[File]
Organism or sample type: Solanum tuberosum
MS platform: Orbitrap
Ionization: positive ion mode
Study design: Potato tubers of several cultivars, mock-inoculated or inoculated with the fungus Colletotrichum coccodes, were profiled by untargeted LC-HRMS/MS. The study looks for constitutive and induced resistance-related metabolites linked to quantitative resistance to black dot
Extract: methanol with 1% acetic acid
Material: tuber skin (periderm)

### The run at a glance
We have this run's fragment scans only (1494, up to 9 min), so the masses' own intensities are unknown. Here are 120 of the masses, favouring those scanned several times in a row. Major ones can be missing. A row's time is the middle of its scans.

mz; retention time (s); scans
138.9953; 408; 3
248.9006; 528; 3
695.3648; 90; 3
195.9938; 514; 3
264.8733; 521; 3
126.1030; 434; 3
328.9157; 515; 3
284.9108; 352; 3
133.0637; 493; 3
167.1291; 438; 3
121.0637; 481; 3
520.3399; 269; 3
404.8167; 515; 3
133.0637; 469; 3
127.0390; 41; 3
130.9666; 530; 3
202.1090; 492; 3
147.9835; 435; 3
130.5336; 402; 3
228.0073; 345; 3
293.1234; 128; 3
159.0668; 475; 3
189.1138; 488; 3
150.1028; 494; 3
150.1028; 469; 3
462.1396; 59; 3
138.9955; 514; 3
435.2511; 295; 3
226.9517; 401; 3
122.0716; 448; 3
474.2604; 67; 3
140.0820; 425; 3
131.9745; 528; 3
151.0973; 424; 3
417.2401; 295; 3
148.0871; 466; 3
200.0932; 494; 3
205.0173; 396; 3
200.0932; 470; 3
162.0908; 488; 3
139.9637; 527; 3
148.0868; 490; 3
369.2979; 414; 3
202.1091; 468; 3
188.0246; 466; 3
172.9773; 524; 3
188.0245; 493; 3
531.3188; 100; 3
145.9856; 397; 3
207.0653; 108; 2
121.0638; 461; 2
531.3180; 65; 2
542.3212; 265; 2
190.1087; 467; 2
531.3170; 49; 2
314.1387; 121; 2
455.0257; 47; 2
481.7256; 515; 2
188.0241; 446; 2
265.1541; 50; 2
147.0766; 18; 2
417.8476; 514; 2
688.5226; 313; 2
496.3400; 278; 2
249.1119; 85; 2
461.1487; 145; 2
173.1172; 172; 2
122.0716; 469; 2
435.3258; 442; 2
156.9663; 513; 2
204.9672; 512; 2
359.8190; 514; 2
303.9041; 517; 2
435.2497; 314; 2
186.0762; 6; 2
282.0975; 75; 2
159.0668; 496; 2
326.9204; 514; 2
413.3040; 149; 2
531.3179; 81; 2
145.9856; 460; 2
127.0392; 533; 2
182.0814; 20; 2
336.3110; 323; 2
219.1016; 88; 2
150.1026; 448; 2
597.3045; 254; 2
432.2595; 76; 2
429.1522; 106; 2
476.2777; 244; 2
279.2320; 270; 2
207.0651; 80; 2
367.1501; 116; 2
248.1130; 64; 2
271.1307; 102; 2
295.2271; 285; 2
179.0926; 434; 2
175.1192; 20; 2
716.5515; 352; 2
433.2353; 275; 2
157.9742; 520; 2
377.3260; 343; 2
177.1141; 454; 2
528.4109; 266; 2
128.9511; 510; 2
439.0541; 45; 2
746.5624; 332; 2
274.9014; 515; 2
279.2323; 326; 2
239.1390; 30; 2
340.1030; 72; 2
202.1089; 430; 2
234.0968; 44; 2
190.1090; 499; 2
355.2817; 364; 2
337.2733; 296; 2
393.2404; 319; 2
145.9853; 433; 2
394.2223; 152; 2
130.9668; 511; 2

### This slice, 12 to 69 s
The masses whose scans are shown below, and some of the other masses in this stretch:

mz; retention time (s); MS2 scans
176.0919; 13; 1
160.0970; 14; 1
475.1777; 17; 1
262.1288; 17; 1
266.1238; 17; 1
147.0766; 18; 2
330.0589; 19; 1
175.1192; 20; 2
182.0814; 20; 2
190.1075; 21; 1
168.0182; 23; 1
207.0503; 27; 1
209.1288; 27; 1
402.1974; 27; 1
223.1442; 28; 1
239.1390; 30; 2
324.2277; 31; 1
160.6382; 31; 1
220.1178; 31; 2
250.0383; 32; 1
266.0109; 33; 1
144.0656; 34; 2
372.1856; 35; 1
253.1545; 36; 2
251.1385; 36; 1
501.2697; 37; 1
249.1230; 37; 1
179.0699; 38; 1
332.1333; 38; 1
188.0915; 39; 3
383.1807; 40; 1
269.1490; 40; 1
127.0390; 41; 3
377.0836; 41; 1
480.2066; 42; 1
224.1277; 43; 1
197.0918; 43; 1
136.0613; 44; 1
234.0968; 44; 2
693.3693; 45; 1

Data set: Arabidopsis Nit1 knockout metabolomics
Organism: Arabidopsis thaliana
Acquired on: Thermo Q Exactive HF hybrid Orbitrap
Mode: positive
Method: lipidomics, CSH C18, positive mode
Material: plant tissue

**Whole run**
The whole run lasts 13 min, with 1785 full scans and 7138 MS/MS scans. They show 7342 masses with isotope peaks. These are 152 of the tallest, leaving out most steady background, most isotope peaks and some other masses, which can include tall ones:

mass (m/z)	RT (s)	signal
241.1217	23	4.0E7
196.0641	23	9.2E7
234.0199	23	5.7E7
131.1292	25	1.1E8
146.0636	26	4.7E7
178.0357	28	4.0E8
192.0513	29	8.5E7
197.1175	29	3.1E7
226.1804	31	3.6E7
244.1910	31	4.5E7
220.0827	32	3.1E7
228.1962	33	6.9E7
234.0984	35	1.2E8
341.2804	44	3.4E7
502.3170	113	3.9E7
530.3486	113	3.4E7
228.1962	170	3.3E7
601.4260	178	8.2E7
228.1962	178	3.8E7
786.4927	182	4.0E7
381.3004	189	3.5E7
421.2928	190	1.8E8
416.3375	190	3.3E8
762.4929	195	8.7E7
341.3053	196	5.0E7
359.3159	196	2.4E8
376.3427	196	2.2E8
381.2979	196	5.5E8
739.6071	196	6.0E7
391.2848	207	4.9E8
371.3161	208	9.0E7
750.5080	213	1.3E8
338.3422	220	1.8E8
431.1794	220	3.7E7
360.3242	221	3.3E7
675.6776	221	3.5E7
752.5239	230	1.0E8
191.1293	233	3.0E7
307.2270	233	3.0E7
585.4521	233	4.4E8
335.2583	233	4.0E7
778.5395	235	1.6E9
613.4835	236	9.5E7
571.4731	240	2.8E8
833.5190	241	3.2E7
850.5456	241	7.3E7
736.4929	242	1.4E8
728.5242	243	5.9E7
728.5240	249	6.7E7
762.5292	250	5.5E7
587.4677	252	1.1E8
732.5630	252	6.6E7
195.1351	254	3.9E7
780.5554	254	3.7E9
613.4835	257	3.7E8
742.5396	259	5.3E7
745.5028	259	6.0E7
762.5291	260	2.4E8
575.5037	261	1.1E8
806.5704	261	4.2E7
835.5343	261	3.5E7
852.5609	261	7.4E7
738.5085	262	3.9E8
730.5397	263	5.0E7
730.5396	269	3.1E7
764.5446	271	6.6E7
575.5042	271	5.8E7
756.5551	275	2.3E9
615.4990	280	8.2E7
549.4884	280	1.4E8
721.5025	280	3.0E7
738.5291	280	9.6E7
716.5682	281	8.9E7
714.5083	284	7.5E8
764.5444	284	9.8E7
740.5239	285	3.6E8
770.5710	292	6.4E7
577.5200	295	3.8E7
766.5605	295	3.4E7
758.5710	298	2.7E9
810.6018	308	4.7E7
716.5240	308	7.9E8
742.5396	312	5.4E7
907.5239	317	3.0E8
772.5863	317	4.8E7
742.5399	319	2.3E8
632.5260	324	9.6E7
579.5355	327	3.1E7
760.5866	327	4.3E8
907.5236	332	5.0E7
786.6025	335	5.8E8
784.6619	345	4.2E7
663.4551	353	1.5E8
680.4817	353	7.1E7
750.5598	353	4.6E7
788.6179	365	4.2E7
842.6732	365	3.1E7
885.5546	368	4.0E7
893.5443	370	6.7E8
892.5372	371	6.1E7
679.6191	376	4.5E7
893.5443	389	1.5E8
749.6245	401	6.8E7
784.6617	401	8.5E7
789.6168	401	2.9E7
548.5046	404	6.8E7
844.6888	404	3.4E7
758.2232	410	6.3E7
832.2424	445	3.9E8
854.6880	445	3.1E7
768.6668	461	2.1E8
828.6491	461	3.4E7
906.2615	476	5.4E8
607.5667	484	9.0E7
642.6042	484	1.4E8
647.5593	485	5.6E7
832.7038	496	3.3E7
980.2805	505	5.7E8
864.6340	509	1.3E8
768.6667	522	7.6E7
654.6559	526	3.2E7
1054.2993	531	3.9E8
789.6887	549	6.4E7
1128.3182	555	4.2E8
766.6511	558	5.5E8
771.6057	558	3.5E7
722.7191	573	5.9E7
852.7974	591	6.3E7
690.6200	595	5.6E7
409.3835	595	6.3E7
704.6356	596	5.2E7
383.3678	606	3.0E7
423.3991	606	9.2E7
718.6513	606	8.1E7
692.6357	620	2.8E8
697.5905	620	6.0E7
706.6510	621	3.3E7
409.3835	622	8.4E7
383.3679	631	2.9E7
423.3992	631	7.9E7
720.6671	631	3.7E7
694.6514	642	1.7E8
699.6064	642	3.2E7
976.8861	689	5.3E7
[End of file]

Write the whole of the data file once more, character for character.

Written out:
Organism or sample type: Solanum tuberosum
MS platform: Orbitrap
Ionization: positive ion mode
Study design: Potato tubers of several cultivars, mock-inoculated or inoculated with the fungus Colletotrichum coccodes, were profiled by untargeted LC-HRMS/MS. The study looks for constitutive and induced resistance-related metabolites linked to quantitative resistance to black dot
Extract: methanol with 1% acetic acid
Material: tuber skin (periderm)

### The run at a glance
We have this run's fragment scans only (1494, up to 9 min), so the masses' own intensities are unknown. Here are 120 of the masses, favouring those scanned several times in a row. Major ones can be missing. A row's time is the middle of its scans.

mz; retention time (s); scans
138.9953; 408; 3
248.9006; 528; 3
695.3648; 90; 3
195.9938; 514; 3
264.8733; 521; 3
126.1030; 434; 3
328.9157; 515; 3
284.9108; 352; 3
133.0637; 493; 3
167.1291; 438; 3
121.0637; 481; 3
520.3399; 269; 3
404.8167; 515; 3
133.0637; 469; 3
127.0390; 41; 3
130.9666; 530; 3
202.1090; 492; 3
147.9835; 435; 3
130.5336; 402; 3
228.0073; 345; 3
293.1234; 128; 3
159.0668; 475; 3
189.1138; 488; 3
150.1028; 494; 3
150.1028; 469; 3
462.1396; 59; 3
138.9955; 514; 3
435.2511; 295; 3
226.9517; 401; 3
122.0716; 448; 3
474.2604; 67; 3
140.0820; 425; 3
131.9745; 528; 3
151.0973; 424; 3
417.2401; 295; 3
148.0871; 466; 3
200.0932; 494; 3
205.0173; 396; 3
200.0932; 470; 3
162.0908; 488; 3
139.9637; 527; 3
148.0868; 490; 3
369.2979; 414; 3
202.1091; 468; 3
188.0246; 466; 3
172.9773; 524; 3
188.0245; 493; 3
531.3188; 100; 3
145.9856; 397; 3
207.0653; 108; 2
121.0638; 461; 2
531.3180; 65; 2
542.3212; 265; 2
190.1087; 467; 2
531.3170; 49; 2
314.1387; 121; 2
455.0257; 47; 2
481.7256; 515; 2
188.0241; 446; 2
265.1541; 50; 2
147.0766; 18; 2
417.8476; 514; 2
688.5226; 313; 2
496.3400; 278; 2
249.1119; 85; 2
461.1487; 145; 2
173.1172; 172; 2
122.0716; 469; 2
435.3258; 442; 2
156.9663; 513; 2
204.9672; 512; 2
359.8190; 514; 2
303.9041; 517; 2
435.2497; 314; 2
186.0762; 6; 2
282.0975; 75; 2
159.0668; 496; 2
326.9204; 514; 2
413.3040; 149; 2
531.3179; 81; 2
145.9856; 460; 2
127.0392; 533; 2
182.0814; 20; 2
336.3110; 323; 2
219.1016; 88; 2
150.1026; 448; 2
597.3045; 254; 2
432.2595; 76; 2
429.1522; 106; 2
476.2777; 244; 2
279.2320; 270; 2
207.0651; 80; 2
367.1501; 116; 2
248.1130; 64; 2
271.1307; 102; 2
295.2271; 285; 2
179.0926; 434; 2
175.1192; 20; 2
716.5515; 352; 2
433.2353; 275; 2
157.9742; 520; 2
377.3260; 343; 2
177.1141; 454; 2
528.4109; 266; 2
128.9511; 510; 2
439.0541; 45; 2
746.5624; 332; 2
274.9014; 515; 2
279.2323; 326; 2
239.1390; 30; 2
340.1030; 72; 2
202.1089; 430; 2
234.0968; 44; 2
190.1090; 499; 2
355.2817; 364; 2
337.2733; 296; 2
393.2404; 319; 2
145.9853; 433; 2
394.2223; 152; 2
130.9668; 511; 2

### This slice, 12 to 69 s
The masses whose scans are shown below, and some of the other masses in this stretch:

mz; retention time (s); MS2 scans
176.0919; 13; 1
160.0970; 14; 1
475.1777; 17; 1
262.1288; 17; 1
266.1238; 17; 1
147.0766; 18; 2
330.0589; 19; 1
175.1192; 20; 2
182.0814; 20; 2
190.1075; 21; 1
168.0182; 23; 1
207.0503; 27; 1
209.1288; 27; 1
402.1974; 27; 1
223.1442; 28; 1
239.1390; 30; 2
324.2277; 31; 1
160.6382; 31; 1
220.1178; 31; 2
250.0383; 32; 1
266.0109; 33; 1
144.0656; 34; 2
372.1856; 35; 1
253.1545; 36; 2
251.1385; 36; 1
501.2697; 37; 1
249.1230; 37; 1
179.0699; 38; 1
332.1333; 38; 1
188.0915; 39; 3
383.1807; 40; 1
269.1490; 40; 1
127.0390; 41; 3
377.0836; 41; 1
480.2066; 42; 1
224.1277; 43; 1
197.0918; 43; 1
136.0613; 44; 1
234.0968; 44; 2
693.3693; 45; 1

Data set: Arabidopsis Nit1 knockout metabolomics
Organism: Arabidopsis thaliana
Acquired on: Thermo Q Exactive HF hybrid Orbitrap
Mode: positive
Method: lipidomics, CSH C18, positive mode
Material: plant tissue

**Whole run**
The whole run lasts 13 min, with 1785 full scans and 7138 MS/MS scans. They show 7342 masses with isotope peaks. These are 152 of the tallest, leaving out most steady background, most isotope peaks and some other masses, which can include tall ones:

mass (m/z)	RT (s)	signal
241.1217	23	4.0E7
196.0641	23	9.2E7
234.0199	23	5.7E7
131.1292	25	1.1E8
146.0636	26	4.7E7
178.0357	28	4.0E8
192.0513	29	8.5E7
197.1175	29	3.1E7
226.1804	31	3.6E7
244.1910	31	4.5E7
220.0827	32	3.1E7
228.1962	33	6.9E7
234.0984	35	1.2E8
341.2804	44	3.4E7
502.3170	113	3.9E7
530.3486	113	3.4E7
228.1962	170	3.3E7
601.4260	178	8.2E7
228.1962	178	3.8E7
786.4927	182	4.0E7
381.3004	189	3.5E7
421.2928	190	1.8E8
416.3375	190	3.3E8
762.4929	195	8.7E7
341.3053	196	5.0E7
359.3159	196	2.4E8
376.3427	196	2.2E8
381.2979	196	5.5E8
739.6071	196	6.0E7
391.2848	207	4.9E8
371.3161	208	9.0E7
750.5080	213	1.3E8
338.3422	220	1.8E8
431.1794	220	3.7E7
360.3242	221	3.3E7
675.6776	221	3.5E7
752.5239	230	1.0E8
191.1293	233	3.0E7
307.2270	233	3.0E7
585.4521	233	4.4E8
335.2583	233	4.0E7
778.5395	235	1.6E9
613.4835	236	9.5E7
571.4731	240	2.8E8
833.5190	241	3.2E7
850.5456	241	7.3E7
736.4929	242	1.4E8
728.5242	243	5.9E7
728.5240	249	6.7E7
762.5292	250	5.5E7
587.4677	252	1.1E8
732.5630	252	6.6E7
195.1351	254	3.9E7
780.5554	254	3.7E9
613.4835	257	3.7E8
742.5396	259	5.3E7
745.5028	259	6.0E7
762.5291	260	2.4E8
575.5037	261	1.1E8
806.5704	261	4.2E7
835.5343	261	3.5E7
852.5609	261	7.4E7
738.5085	262	3.9E8
730.5397	263	5.0E7
730.5396	269	3.1E7
764.5446	271	6.6E7
575.5042	271	5.8E7
756.5551	275	2.3E9
615.4990	280	8.2E7
549.4884	280	1.4E8
721.5025	280	3.0E7
738.5291	280	9.6E7
716.5682	281	8.9E7
714.5083	284	7.5E8
764.5444	284	9.8E7
740.5239	285	3.6E8
770.5710	292	6.4E7
577.5200	295	3.8E7
766.5605	295	3.4E7
758.5710	298	2.7E9
810.6018	308	4.7E7
716.5240	308	7.9E8
742.5396	312	5.4E7
907.5239	317	3.0E8
772.5863	317	4.8E7
742.5399	319	2.3E8
632.5260	324	9.6E7
579.5355	327	3.1E7
760.5866	327	4.3E8
907.5236	332	5.0E7
786.6025	335	5.8E8
784.6619	345	4.2E7
663.4551	353	1.5E8
680.4817	353	7.1E7
750.5598	353	4.6E7
788.6179	365	4.2E7
842.6732	365	3.1E7
885.5546	368	4.0E7
893.5443	370	6.7E8
892.5372	371	6.1E7
679.6191	376	4.5E7
893.5443	389	1.5E8
749.6245	401	6.8E7
784.6617	401	8.5E7
789.6168	401	2.9E7
548.5046	404	6.8E7
844.6888	404	3.4E7
758.2232	410	6.3E7
832.2424	445	3.9E8
854.6880	445	3.1E7
768.6668	461	2.1E8
828.6491	461	3.4E7
906.2615	476	5.4E8
607.5667	484	9.0E7
642.6042	484	1.4E8
647.5593	485	5.6E7
832.7038	496	3.3E7
980.2805	505	5.7E8
864.6340	509	1.3E8
768.6667	522	7.6E7
654.6559	526	3.2E7
1054.2993	531	3.9E8
789.6887	549	6.4E7
1128.3182	555	4.2E8
766.6511	558	5.5E8
771.6057	558	3.5E7
722.7191	573	5.9E7
852.7974	591	6.3E7
690.6200	595	5.6E7
409.3835	595	6.3E7
704.6356	596	5.2E7
383.3678	606	3.0E7
423.3991	606	9.2E7
718.6513	606	8.1E7
692.6357	620	2.8E8
697.5905	620	6.0E7
706.6510	621	3.3E7
409.3835	622	8.4E7
383.3679	631	2.9E7
423.3992	631	7.9E7
720.6671	631	3.7E7
694.6514	642	1.7E8
699.6064	642	3.2E7
976.8861	689	5.3E7